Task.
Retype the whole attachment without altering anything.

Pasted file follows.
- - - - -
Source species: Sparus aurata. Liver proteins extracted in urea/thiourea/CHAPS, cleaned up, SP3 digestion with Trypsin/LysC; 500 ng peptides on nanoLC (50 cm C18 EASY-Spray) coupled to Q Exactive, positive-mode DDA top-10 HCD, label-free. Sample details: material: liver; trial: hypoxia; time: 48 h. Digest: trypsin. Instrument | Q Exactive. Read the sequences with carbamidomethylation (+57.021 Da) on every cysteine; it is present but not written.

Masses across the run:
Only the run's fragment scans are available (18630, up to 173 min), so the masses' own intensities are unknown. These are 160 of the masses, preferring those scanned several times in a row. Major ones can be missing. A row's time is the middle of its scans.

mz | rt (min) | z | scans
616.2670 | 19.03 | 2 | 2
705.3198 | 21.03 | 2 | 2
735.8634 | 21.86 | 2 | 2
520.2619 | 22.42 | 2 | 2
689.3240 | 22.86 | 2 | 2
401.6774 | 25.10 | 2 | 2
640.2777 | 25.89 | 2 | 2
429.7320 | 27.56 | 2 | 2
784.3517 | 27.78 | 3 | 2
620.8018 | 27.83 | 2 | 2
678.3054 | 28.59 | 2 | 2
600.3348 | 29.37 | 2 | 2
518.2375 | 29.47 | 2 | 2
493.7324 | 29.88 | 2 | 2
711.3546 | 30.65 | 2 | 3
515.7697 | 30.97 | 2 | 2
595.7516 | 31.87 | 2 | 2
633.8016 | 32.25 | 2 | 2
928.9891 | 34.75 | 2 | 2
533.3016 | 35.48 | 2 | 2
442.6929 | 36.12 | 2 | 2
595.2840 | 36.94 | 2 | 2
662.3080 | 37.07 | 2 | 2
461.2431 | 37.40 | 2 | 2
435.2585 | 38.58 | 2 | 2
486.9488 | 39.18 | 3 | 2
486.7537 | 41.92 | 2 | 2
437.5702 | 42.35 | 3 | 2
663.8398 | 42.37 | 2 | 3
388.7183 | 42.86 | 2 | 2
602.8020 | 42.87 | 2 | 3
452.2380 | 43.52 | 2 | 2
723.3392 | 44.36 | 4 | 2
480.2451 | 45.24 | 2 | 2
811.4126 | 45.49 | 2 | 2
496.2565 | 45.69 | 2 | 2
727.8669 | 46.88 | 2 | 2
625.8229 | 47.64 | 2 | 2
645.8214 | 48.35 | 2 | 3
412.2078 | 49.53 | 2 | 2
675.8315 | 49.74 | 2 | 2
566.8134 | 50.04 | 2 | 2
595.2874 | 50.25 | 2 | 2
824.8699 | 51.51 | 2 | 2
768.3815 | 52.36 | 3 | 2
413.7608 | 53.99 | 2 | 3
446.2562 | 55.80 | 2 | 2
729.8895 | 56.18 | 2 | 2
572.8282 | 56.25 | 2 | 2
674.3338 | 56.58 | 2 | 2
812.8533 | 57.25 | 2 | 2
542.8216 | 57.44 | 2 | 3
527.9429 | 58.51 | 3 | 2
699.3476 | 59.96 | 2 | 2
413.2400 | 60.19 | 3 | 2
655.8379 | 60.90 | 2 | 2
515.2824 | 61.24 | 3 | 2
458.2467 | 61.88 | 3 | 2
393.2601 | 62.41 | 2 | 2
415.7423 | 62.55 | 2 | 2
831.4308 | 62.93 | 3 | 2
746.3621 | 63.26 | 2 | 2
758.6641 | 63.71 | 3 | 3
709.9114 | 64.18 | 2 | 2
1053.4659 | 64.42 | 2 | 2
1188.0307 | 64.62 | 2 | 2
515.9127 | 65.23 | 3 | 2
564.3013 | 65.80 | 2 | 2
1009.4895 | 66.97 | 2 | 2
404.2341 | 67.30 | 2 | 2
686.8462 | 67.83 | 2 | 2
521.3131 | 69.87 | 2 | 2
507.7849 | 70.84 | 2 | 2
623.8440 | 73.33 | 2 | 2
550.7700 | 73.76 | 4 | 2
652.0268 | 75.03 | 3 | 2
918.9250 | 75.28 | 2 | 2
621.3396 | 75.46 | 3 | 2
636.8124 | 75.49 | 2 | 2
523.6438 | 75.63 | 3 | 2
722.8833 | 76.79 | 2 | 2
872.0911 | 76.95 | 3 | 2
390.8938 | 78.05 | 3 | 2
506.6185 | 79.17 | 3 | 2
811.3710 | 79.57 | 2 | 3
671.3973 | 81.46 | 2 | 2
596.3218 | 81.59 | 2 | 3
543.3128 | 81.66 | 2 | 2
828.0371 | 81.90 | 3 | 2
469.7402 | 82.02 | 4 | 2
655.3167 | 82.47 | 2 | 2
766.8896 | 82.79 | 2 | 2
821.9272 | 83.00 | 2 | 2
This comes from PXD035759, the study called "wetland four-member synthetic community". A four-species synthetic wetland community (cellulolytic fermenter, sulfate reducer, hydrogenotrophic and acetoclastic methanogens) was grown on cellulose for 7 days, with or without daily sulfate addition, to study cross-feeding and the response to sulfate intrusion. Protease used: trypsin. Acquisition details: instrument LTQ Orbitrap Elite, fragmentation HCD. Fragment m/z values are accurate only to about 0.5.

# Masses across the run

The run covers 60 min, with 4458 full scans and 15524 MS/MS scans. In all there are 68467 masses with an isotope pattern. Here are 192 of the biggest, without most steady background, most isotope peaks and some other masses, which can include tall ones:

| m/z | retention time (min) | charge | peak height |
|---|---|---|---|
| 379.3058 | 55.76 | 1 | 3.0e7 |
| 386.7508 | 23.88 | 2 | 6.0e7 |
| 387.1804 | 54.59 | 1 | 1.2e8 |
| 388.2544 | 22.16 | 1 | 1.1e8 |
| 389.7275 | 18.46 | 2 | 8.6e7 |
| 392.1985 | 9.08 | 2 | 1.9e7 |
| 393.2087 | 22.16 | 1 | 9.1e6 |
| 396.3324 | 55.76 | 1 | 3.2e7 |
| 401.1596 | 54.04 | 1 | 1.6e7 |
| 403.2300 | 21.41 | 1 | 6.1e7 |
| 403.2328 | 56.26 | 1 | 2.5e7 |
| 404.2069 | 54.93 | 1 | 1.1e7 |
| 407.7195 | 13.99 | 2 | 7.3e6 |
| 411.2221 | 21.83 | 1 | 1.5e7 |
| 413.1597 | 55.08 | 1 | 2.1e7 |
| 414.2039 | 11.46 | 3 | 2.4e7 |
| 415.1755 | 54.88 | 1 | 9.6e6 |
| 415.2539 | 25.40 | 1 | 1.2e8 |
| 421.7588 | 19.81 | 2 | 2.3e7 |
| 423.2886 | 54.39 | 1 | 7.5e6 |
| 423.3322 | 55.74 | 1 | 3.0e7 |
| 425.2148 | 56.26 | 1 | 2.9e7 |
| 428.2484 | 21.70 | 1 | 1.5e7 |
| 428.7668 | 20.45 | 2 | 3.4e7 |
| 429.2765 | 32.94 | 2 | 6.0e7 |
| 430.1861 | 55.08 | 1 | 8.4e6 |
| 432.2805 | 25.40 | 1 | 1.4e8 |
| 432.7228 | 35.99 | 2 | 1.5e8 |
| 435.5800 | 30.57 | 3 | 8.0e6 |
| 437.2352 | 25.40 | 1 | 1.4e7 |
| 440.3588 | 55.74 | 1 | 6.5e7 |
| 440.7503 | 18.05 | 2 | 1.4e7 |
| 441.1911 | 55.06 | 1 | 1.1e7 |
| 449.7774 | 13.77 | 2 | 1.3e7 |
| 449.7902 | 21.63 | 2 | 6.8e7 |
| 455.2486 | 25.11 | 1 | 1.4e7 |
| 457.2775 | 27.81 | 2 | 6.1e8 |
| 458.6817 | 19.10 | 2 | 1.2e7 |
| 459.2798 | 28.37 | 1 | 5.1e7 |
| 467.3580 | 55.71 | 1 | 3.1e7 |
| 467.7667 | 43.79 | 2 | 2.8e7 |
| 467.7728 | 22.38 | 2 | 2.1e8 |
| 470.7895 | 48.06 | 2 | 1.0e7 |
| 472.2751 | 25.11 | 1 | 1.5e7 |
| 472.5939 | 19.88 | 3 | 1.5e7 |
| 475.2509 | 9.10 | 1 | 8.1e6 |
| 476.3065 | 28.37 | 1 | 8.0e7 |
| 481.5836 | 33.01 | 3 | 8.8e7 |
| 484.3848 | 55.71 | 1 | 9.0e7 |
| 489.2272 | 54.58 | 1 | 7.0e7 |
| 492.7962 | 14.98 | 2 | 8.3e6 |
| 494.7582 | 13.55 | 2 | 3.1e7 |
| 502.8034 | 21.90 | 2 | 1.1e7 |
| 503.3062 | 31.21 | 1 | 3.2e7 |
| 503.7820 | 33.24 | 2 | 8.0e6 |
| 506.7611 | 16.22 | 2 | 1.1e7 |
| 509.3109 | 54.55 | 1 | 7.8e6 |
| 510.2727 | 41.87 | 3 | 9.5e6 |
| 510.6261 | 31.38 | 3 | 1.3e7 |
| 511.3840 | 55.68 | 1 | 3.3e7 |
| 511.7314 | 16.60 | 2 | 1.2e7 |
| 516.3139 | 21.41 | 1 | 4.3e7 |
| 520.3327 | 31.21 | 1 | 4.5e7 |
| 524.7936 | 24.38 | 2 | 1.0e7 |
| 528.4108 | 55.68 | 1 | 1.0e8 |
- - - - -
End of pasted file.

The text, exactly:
Source species: Sparus aurata. Liver proteins extracted in urea/thiourea/CHAPS, cleaned up, SP3 digestion with Trypsin/LysC; 500 ng peptides on nanoLC (50 cm C18 EASY-Spray) coupled to Q Exactive, positive-mode DDA top-10 HCD, label-free. Sample details: material: liver; trial: hypoxia; time: 48 h. Digest: trypsin. Instrument | Q Exactive. Read the sequences with carbamidomethylation (+57.021 Da) on every cysteine; it is present but not written.

Masses across the run:
Only the run's fragment scans are available (18630, up to 173 min), so the masses' own intensities are unknown. These are 160 of the masses, preferring those scanned several times in a row. Major ones can be missing. A row's time is the middle of its scans.

mz | rt (min) | z | scans
616.2670 | 19.03 | 2 | 2
705.3198 | 21.03 | 2 | 2
735.8634 | 21.86 | 2 | 2
520.2619 | 22.42 | 2 | 2
689.3240 | 22.86 | 2 | 2
401.6774 | 25.10 | 2 | 2
640.2777 | 25.89 | 2 | 2
429.7320 | 27.56 | 2 | 2
784.3517 | 27.78 | 3 | 2
620.8018 | 27.83 | 2 | 2
678.3054 | 28.59 | 2 | 2
600.3348 | 29.37 | 2 | 2
518.2375 | 29.47 | 2 | 2
493.7324 | 29.88 | 2 | 2
711.3546 | 30.65 | 2 | 3
515.7697 | 30.97 | 2 | 2
595.7516 | 31.87 | 2 | 2
633.8016 | 32.25 | 2 | 2
928.9891 | 34.75 | 2 | 2
533.3016 | 35.48 | 2 | 2
442.6929 | 36.12 | 2 | 2
595.2840 | 36.94 | 2 | 2
662.3080 | 37.07 | 2 | 2
461.2431 | 37.40 | 2 | 2
435.2585 | 38.58 | 2 | 2
486.9488 | 39.18 | 3 | 2
486.7537 | 41.92 | 2 | 2
437.5702 | 42.35 | 3 | 2
663.8398 | 42.37 | 2 | 3
388.7183 | 42.86 | 2 | 2
602.8020 | 42.87 | 2 | 3
452.2380 | 43.52 | 2 | 2
723.3392 | 44.36 | 4 | 2
480.2451 | 45.24 | 2 | 2
811.4126 | 45.49 | 2 | 2
496.2565 | 45.69 | 2 | 2
727.8669 | 46.88 | 2 | 2
625.8229 | 47.64 | 2 | 2
645.8214 | 48.35 | 2 | 3
412.2078 | 49.53 | 2 | 2
675.8315 | 49.74 | 2 | 2
566.8134 | 50.04 | 2 | 2
595.2874 | 50.25 | 2 | 2
824.8699 | 51.51 | 2 | 2
768.3815 | 52.36 | 3 | 2
413.7608 | 53.99 | 2 | 3
446.2562 | 55.80 | 2 | 2
729.8895 | 56.18 | 2 | 2
572.8282 | 56.25 | 2 | 2
674.3338 | 56.58 | 2 | 2
812.8533 | 57.25 | 2 | 2
542.8216 | 57.44 | 2 | 3
527.9429 | 58.51 | 3 | 2
699.3476 | 59.96 | 2 | 2
413.2400 | 60.19 | 3 | 2
655.8379 | 60.90 | 2 | 2
515.2824 | 61.24 | 3 | 2
458.2467 | 61.88 | 3 | 2
393.2601 | 62.41 | 2 | 2
415.7423 | 62.55 | 2 | 2
831.4308 | 62.93 | 3 | 2
746.3621 | 63.26 | 2 | 2
758.6641 | 63.71 | 3 | 3
709.9114 | 64.18 | 2 | 2
1053.4659 | 64.42 | 2 | 2
1188.0307 | 64.62 | 2 | 2
515.9127 | 65.23 | 3 | 2
564.3013 | 65.80 | 2 | 2
1009.4895 | 66.97 | 2 | 2
404.2341 | 67.30 | 2 | 2
686.8462 | 67.83 | 2 | 2
521.3131 | 69.87 | 2 | 2
507.7849 | 70.84 | 2 | 2
623.8440 | 73.33 | 2 | 2
550.7700 | 73.76 | 4 | 2
652.0268 | 75.03 | 3 | 2
918.9250 | 75.28 | 2 | 2
621.3396 | 75.46 | 3 | 2
636.8124 | 75.49 | 2 | 2
523.6438 | 75.63 | 3 | 2
722.8833 | 76.79 | 2 | 2
872.0911 | 76.95 | 3 | 2
390.8938 | 78.05 | 3 | 2
506.6185 | 79.17 | 3 | 2
811.3710 | 79.57 | 2 | 3
671.3973 | 81.46 | 2 | 2
596.3218 | 81.59 | 2 | 3
543.3128 | 81.66 | 2 | 2
828.0371 | 81.90 | 3 | 2
469.7402 | 82.02 | 4 | 2
655.3167 | 82.47 | 2 | 2
766.8896 | 82.79 | 2 | 2
821.9272 | 83.00 | 2 | 2
This comes from PXD035759, the study called "wetland four-member synthetic community". A four-species synthetic wetland community (cellulolytic fermenter, sulfate reducer, hydrogenotrophic and acetoclastic methanogens) was grown on cellulose for 7 days, with or without daily sulfate addition, to study cross-feeding and the response to sulfate intrusion. Protease used: trypsin. Acquisition details: instrument LTQ Orbitrap Elite, fragmentation HCD. Fragment m/z values are accurate only to about 0.5.

# Masses across the run

The run covers 60 min, with 4458 full scans and 15524 MS/MS scans. In all there are 68467 masses with an isotope pattern. Here are 192 of the biggest, without most steady background, most isotope peaks and some other masses, which can include tall ones:

| m/z | retention time (min) | charge | peak height |
|---|---|---|---|
| 379.3058 | 55.76 | 1 | 3.0e7 |
| 386.7508 | 23.88 | 2 | 6.0e7 |
| 387.1804 | 54.59 | 1 | 1.2e8 |
| 388.2544 | 22.16 | 1 | 1.1e8 |
| 389.7275 | 18.46 | 2 | 8.6e7 |
| 392.1985 | 9.08 | 2 | 1.9e7 |
| 393.2087 | 22.16 | 1 | 9.1e6 |
| 396.3324 | 55.76 | 1 | 3.2e7 |
| 401.1596 | 54.04 | 1 | 1.6e7 |
| 403.2300 | 21.41 | 1 | 6.1e7 |
| 403.2328 | 56.26 | 1 | 2.5e7 |
| 404.2069 | 54.93 | 1 | 1.1e7 |
| 407.7195 | 13.99 | 2 | 7.3e6 |
| 411.2221 | 21.83 | 1 | 1.5e7 |
| 413.1597 | 55.08 | 1 | 2.1e7 |
| 414.2039 | 11.46 | 3 | 2.4e7 |
| 415.1755 | 54.88 | 1 | 9.6e6 |
| 415.2539 | 25.40 | 1 | 1.2e8 |
| 421.7588 | 19.81 | 2 | 2.3e7 |
| 423.2886 | 54.39 | 1 | 7.5e6 |
| 423.3322 | 55.74 | 1 | 3.0e7 |
| 425.2148 | 56.26 | 1 | 2.9e7 |
| 428.2484 | 21.70 | 1 | 1.5e7 |
| 428.7668 | 20.45 | 2 | 3.4e7 |
| 429.2765 | 32.94 | 2 | 6.0e7 |
| 430.1861 | 55.08 | 1 | 8.4e6 |
| 432.2805 | 25.40 | 1 | 1.4e8 |
| 432.7228 | 35.99 | 2 | 1.5e8 |
| 435.5800 | 30.57 | 3 | 8.0e6 |
| 437.2352 | 25.40 | 1 | 1.4e7 |
| 440.3588 | 55.74 | 1 | 6.5e7 |
| 440.7503 | 18.05 | 2 | 1.4e7 |
| 441.1911 | 55.06 | 1 | 1.1e7 |
| 449.7774 | 13.77 | 2 | 1.3e7 |
| 449.7902 | 21.63 | 2 | 6.8e7 |
| 455.2486 | 25.11 | 1 | 1.4e7 |
| 457.2775 | 27.81 | 2 | 6.1e8 |
| 458.6817 | 19.10 | 2 | 1.2e7 |
| 459.2798 | 28.37 | 1 | 5.1e7 |
| 467.3580 | 55.71 | 1 | 3.1e7 |
| 467.7667 | 43.79 | 2 | 2.8e7 |
| 467.7728 | 22.38 | 2 | 2.1e8 |
| 470.7895 | 48.06 | 2 | 1.0e7 |
| 472.2751 | 25.11 | 1 | 1.5e7 |
| 472.5939 | 19.88 | 3 | 1.5e7 |
| 475.2509 | 9.10 | 1 | 8.1e6 |
| 476.3065 | 28.37 | 1 | 8.0e7 |
| 481.5836 | 33.01 | 3 | 8.8e7 |
| 484.3848 | 55.71 | 1 | 9.0e7 |
| 489.2272 | 54.58 | 1 | 7.0e7 |
| 492.7962 | 14.98 | 2 | 8.3e6 |
| 494.7582 | 13.55 | 2 | 3.1e7 |
| 502.8034 | 21.90 | 2 | 1.1e7 |
| 503.3062 | 31.21 | 1 | 3.2e7 |
| 503.7820 | 33.24 | 2 | 8.0e6 |
| 506.7611 | 16.22 | 2 | 1.1e7 |
| 509.3109 | 54.55 | 1 | 7.8e6 |
| 510.2727 | 41.87 | 3 | 9.5e6 |
| 510.6261 | 31.38 | 3 | 1.3e7 |
| 511.3840 | 55.68 | 1 | 3.3e7 |
| 511.7314 | 16.60 | 2 | 1.2e7 |
| 516.3139 | 21.41 | 1 | 4.3e7 |
| 520.3327 | 31.21 | 1 | 4.5e7 |
| 524.7936 | 24.38 | 2 | 1.0e7 |
| 528.4108 | 55.68 | 1 | 1.0e8 |